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Paradigm Shifts in the National Security Considerations of the Islamic Republic of Iran

By Sajad Abedi*

During the years after the Islamic Revolution of Iran, national security considerations have undergone various changes. Changes have been in the light of the pursuit and continuation of some of the great features of the Islamic Republic’s holy system. The country’s security considerations are divided into three axis-driven discourse-driven, center-driven and growth-driven divisions. In each discourse, four basic variables, namely, “national security objectives and goals”, “national power”, “national security threats and vulnerabilities”, and finally “national security policies” have been considered.

The fact that security discourse has entered a new era in the next Cold War has a general consensus. Accordingly, security studies have been compelled to keep their traditional focus on threats, use, and management of the military, while experiencing some fundamental changes, with new dimensions and considerations in the definition of security. During this period, we are witnessing the emergence of security issues and the emergence of new issues such as: acid rain, AIDS, ozone depletion, drug trafficking, depletion of natural resources, global warming, the population explosion, pollution of the air and environment, etc.

Although the security image presented seems fresh, it is believed that, beyond the scope of the topic, no further fundamental transformation has been made and, for some reason, the essence of security remains unaltered: first, although the Cold War is over, but there is little evidence to prove that global cooperation and the non-use of military force will somehow replace former military considerations. In other words, while the conflict between the West and the East is over, in practice, conflict and war are still there and have never been lost.

Secondly, the preceding security considerations, based on the militaristic element, remain in the realm of action, and the actors follow the slogans that they claim to pursue their security with regard to the militarization element, as in the past.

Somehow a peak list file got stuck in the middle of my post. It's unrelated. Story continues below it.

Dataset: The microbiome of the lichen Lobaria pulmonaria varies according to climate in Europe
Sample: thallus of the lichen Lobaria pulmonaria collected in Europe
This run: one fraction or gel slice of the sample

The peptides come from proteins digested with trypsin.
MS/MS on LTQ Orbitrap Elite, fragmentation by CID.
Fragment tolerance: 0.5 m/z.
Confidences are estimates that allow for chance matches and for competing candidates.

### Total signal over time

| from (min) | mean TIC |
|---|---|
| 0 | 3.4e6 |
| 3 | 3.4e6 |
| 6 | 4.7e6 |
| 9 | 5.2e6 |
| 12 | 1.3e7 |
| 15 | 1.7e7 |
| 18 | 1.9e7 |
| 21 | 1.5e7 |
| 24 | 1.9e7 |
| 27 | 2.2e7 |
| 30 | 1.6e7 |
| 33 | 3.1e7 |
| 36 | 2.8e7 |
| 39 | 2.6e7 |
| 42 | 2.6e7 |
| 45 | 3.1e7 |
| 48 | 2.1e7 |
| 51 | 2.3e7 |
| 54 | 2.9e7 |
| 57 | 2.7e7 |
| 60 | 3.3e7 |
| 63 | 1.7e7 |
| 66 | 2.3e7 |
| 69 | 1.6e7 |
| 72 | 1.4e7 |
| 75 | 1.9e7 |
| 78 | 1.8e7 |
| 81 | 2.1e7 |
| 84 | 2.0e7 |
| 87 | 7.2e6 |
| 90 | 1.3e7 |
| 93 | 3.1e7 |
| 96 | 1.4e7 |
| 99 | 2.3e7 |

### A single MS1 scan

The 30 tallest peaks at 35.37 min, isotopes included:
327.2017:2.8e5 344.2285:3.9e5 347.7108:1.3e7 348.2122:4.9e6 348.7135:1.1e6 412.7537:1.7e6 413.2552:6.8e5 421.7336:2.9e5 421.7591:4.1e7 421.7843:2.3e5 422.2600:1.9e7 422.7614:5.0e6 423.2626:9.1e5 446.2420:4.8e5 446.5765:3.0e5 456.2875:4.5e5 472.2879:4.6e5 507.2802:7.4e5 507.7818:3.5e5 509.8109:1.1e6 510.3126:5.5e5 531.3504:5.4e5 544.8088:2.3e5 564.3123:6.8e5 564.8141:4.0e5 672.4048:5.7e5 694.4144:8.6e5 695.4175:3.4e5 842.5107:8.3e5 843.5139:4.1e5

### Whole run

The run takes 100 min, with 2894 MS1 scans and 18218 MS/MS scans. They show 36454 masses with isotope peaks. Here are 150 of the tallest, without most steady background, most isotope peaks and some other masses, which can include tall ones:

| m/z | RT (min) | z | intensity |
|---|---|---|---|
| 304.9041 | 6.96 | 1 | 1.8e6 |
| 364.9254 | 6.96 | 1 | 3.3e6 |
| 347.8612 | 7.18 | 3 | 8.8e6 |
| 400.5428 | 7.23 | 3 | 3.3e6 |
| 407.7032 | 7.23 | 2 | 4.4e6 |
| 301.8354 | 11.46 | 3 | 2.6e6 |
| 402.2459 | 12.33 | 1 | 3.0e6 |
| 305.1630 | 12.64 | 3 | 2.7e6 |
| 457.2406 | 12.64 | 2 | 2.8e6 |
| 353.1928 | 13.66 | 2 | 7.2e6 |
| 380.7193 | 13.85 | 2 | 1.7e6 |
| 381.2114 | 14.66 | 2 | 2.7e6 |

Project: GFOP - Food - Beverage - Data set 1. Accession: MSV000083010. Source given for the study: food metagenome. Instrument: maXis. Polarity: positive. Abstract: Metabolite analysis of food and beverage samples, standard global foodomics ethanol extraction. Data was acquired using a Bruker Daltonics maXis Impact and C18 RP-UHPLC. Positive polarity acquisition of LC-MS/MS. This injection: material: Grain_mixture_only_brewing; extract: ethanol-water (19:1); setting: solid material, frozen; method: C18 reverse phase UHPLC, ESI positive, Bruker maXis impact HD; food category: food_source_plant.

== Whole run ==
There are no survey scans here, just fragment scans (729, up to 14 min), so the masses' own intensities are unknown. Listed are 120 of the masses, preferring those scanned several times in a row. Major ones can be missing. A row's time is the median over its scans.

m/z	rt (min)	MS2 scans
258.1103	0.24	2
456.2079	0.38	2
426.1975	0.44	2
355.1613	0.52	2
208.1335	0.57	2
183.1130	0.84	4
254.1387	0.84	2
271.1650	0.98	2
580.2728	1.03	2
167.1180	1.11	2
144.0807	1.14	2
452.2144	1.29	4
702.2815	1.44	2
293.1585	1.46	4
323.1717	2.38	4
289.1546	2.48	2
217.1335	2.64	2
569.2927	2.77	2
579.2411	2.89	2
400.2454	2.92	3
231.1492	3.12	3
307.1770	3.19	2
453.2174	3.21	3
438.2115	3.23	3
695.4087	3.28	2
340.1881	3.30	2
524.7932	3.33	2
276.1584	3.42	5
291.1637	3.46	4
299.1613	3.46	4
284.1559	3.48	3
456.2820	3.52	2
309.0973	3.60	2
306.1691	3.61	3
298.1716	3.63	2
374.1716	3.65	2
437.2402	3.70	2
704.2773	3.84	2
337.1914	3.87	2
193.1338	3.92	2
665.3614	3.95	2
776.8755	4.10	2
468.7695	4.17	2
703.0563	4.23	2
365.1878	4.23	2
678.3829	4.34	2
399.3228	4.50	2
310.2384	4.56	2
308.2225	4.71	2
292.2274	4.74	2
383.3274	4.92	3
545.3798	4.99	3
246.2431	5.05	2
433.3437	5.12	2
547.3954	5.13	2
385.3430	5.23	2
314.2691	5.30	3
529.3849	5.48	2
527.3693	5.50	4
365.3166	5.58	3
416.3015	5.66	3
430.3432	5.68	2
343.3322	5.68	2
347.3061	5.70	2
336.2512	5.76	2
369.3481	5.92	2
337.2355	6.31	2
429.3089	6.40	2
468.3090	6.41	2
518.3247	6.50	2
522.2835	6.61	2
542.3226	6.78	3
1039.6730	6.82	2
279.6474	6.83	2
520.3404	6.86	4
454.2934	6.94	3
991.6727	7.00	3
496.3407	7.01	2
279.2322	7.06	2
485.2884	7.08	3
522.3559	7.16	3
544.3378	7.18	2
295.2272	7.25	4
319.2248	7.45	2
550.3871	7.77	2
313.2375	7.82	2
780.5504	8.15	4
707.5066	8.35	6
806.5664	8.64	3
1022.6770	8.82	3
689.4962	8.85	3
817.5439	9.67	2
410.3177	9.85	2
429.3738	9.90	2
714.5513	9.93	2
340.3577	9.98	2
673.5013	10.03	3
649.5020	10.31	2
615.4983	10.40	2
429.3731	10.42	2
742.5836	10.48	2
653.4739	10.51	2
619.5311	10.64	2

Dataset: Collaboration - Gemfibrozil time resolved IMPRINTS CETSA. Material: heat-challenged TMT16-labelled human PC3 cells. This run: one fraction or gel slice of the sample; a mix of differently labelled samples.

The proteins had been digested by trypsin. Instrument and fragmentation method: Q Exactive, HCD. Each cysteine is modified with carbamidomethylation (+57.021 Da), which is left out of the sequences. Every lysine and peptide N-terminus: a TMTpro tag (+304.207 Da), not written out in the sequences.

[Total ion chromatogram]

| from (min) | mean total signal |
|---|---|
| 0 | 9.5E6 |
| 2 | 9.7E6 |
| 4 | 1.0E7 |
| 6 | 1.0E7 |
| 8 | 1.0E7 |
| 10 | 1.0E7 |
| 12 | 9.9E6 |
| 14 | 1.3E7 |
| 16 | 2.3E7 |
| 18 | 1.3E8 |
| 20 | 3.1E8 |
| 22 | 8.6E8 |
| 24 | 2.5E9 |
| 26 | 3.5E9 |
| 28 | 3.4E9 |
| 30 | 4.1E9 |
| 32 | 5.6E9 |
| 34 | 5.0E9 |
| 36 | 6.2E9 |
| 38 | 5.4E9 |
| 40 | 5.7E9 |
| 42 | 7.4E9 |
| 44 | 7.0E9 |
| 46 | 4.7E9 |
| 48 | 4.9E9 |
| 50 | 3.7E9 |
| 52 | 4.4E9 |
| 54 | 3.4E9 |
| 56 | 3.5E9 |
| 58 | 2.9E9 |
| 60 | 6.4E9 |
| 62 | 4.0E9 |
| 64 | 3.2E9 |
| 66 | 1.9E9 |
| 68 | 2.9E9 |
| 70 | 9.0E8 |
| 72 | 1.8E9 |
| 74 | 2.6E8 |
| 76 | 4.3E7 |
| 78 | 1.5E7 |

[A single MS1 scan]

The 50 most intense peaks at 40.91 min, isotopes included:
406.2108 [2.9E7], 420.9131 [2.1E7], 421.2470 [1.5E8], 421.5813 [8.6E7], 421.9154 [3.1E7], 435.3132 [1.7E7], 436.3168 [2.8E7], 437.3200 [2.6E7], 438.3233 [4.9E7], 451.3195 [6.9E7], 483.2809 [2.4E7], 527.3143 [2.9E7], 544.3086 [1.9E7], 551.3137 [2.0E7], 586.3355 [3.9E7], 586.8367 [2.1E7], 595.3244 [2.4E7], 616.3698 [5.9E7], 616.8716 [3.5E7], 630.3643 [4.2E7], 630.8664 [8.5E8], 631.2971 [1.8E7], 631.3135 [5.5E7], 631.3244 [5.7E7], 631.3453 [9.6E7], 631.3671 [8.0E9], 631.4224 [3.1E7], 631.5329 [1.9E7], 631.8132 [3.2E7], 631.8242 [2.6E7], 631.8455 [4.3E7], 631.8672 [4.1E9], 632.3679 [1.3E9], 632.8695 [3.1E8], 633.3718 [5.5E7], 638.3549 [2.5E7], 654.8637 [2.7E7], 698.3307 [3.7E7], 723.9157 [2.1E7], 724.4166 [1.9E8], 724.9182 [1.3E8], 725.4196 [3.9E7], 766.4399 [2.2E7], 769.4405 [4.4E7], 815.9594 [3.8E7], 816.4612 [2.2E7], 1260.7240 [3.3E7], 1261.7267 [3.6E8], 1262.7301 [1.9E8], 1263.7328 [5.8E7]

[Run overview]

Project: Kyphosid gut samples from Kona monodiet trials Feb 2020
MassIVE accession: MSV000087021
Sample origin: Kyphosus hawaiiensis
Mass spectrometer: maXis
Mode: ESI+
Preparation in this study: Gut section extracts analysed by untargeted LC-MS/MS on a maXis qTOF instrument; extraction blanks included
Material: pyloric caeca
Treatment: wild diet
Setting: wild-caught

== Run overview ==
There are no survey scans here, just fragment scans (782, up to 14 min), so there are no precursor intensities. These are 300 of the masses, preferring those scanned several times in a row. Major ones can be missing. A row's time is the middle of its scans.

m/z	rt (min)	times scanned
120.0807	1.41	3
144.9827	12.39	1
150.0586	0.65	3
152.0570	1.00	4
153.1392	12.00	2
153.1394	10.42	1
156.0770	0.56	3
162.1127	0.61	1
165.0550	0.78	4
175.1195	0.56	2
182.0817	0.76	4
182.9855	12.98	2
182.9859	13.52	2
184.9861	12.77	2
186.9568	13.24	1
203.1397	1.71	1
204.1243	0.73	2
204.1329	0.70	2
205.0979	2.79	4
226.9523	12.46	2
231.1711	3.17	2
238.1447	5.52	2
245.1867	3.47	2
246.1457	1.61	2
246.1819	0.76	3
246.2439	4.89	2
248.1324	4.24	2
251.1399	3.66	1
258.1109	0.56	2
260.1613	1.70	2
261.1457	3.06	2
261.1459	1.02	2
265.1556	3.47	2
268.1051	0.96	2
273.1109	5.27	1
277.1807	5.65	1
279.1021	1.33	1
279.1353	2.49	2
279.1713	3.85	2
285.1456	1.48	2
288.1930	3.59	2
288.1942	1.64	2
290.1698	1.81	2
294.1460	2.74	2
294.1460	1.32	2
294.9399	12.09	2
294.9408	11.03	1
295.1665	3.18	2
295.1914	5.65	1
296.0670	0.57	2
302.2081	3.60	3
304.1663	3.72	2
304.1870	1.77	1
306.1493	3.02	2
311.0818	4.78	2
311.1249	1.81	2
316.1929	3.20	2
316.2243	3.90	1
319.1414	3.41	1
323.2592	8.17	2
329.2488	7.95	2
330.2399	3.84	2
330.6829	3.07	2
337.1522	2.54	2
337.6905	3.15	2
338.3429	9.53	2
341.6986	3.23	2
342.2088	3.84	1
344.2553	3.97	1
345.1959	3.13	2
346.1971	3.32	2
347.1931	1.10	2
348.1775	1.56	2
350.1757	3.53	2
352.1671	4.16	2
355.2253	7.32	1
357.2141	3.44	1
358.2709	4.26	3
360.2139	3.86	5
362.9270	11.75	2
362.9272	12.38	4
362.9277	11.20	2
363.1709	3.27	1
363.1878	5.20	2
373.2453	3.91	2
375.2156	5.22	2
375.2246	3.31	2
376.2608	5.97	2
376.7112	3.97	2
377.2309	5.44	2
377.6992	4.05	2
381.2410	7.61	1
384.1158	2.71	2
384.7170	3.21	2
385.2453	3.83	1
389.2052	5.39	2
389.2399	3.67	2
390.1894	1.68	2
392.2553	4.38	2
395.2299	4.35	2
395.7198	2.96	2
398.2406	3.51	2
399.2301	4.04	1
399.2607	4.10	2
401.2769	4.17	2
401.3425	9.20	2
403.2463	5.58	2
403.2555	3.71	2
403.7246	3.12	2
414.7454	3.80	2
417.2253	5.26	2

Third, in the evolution of the early 1990s, we conclude that the field of national security studies influenced the positivist tendencies dominant in the field of maternal studies – the field of international relations – initially tended to a small extent in the security equations. An example of this can be seen from a purely military approach to securing security for countries – by the government of men. Indeed, in spite of all the important developments that the national security community has witnessed during this period, its continuing nature remains unchanged until the end of the Cold War.

The rule of this new insight is that it produces a significant amount of texts related to national security studies, in which economics, the environment, cultural and intellectual, political, geographic, and etc. issues are emerging as new dimensions of national security have been discussed.

The “multidimensional” approach forms the culmination of national security studies in this era, which is being reformed with the arrival of the post-Cold War era and the emergence of critical views. It is not surprising; therefore, if it is observed that the main discussions of security during this period are about the central issue of the “conflict.”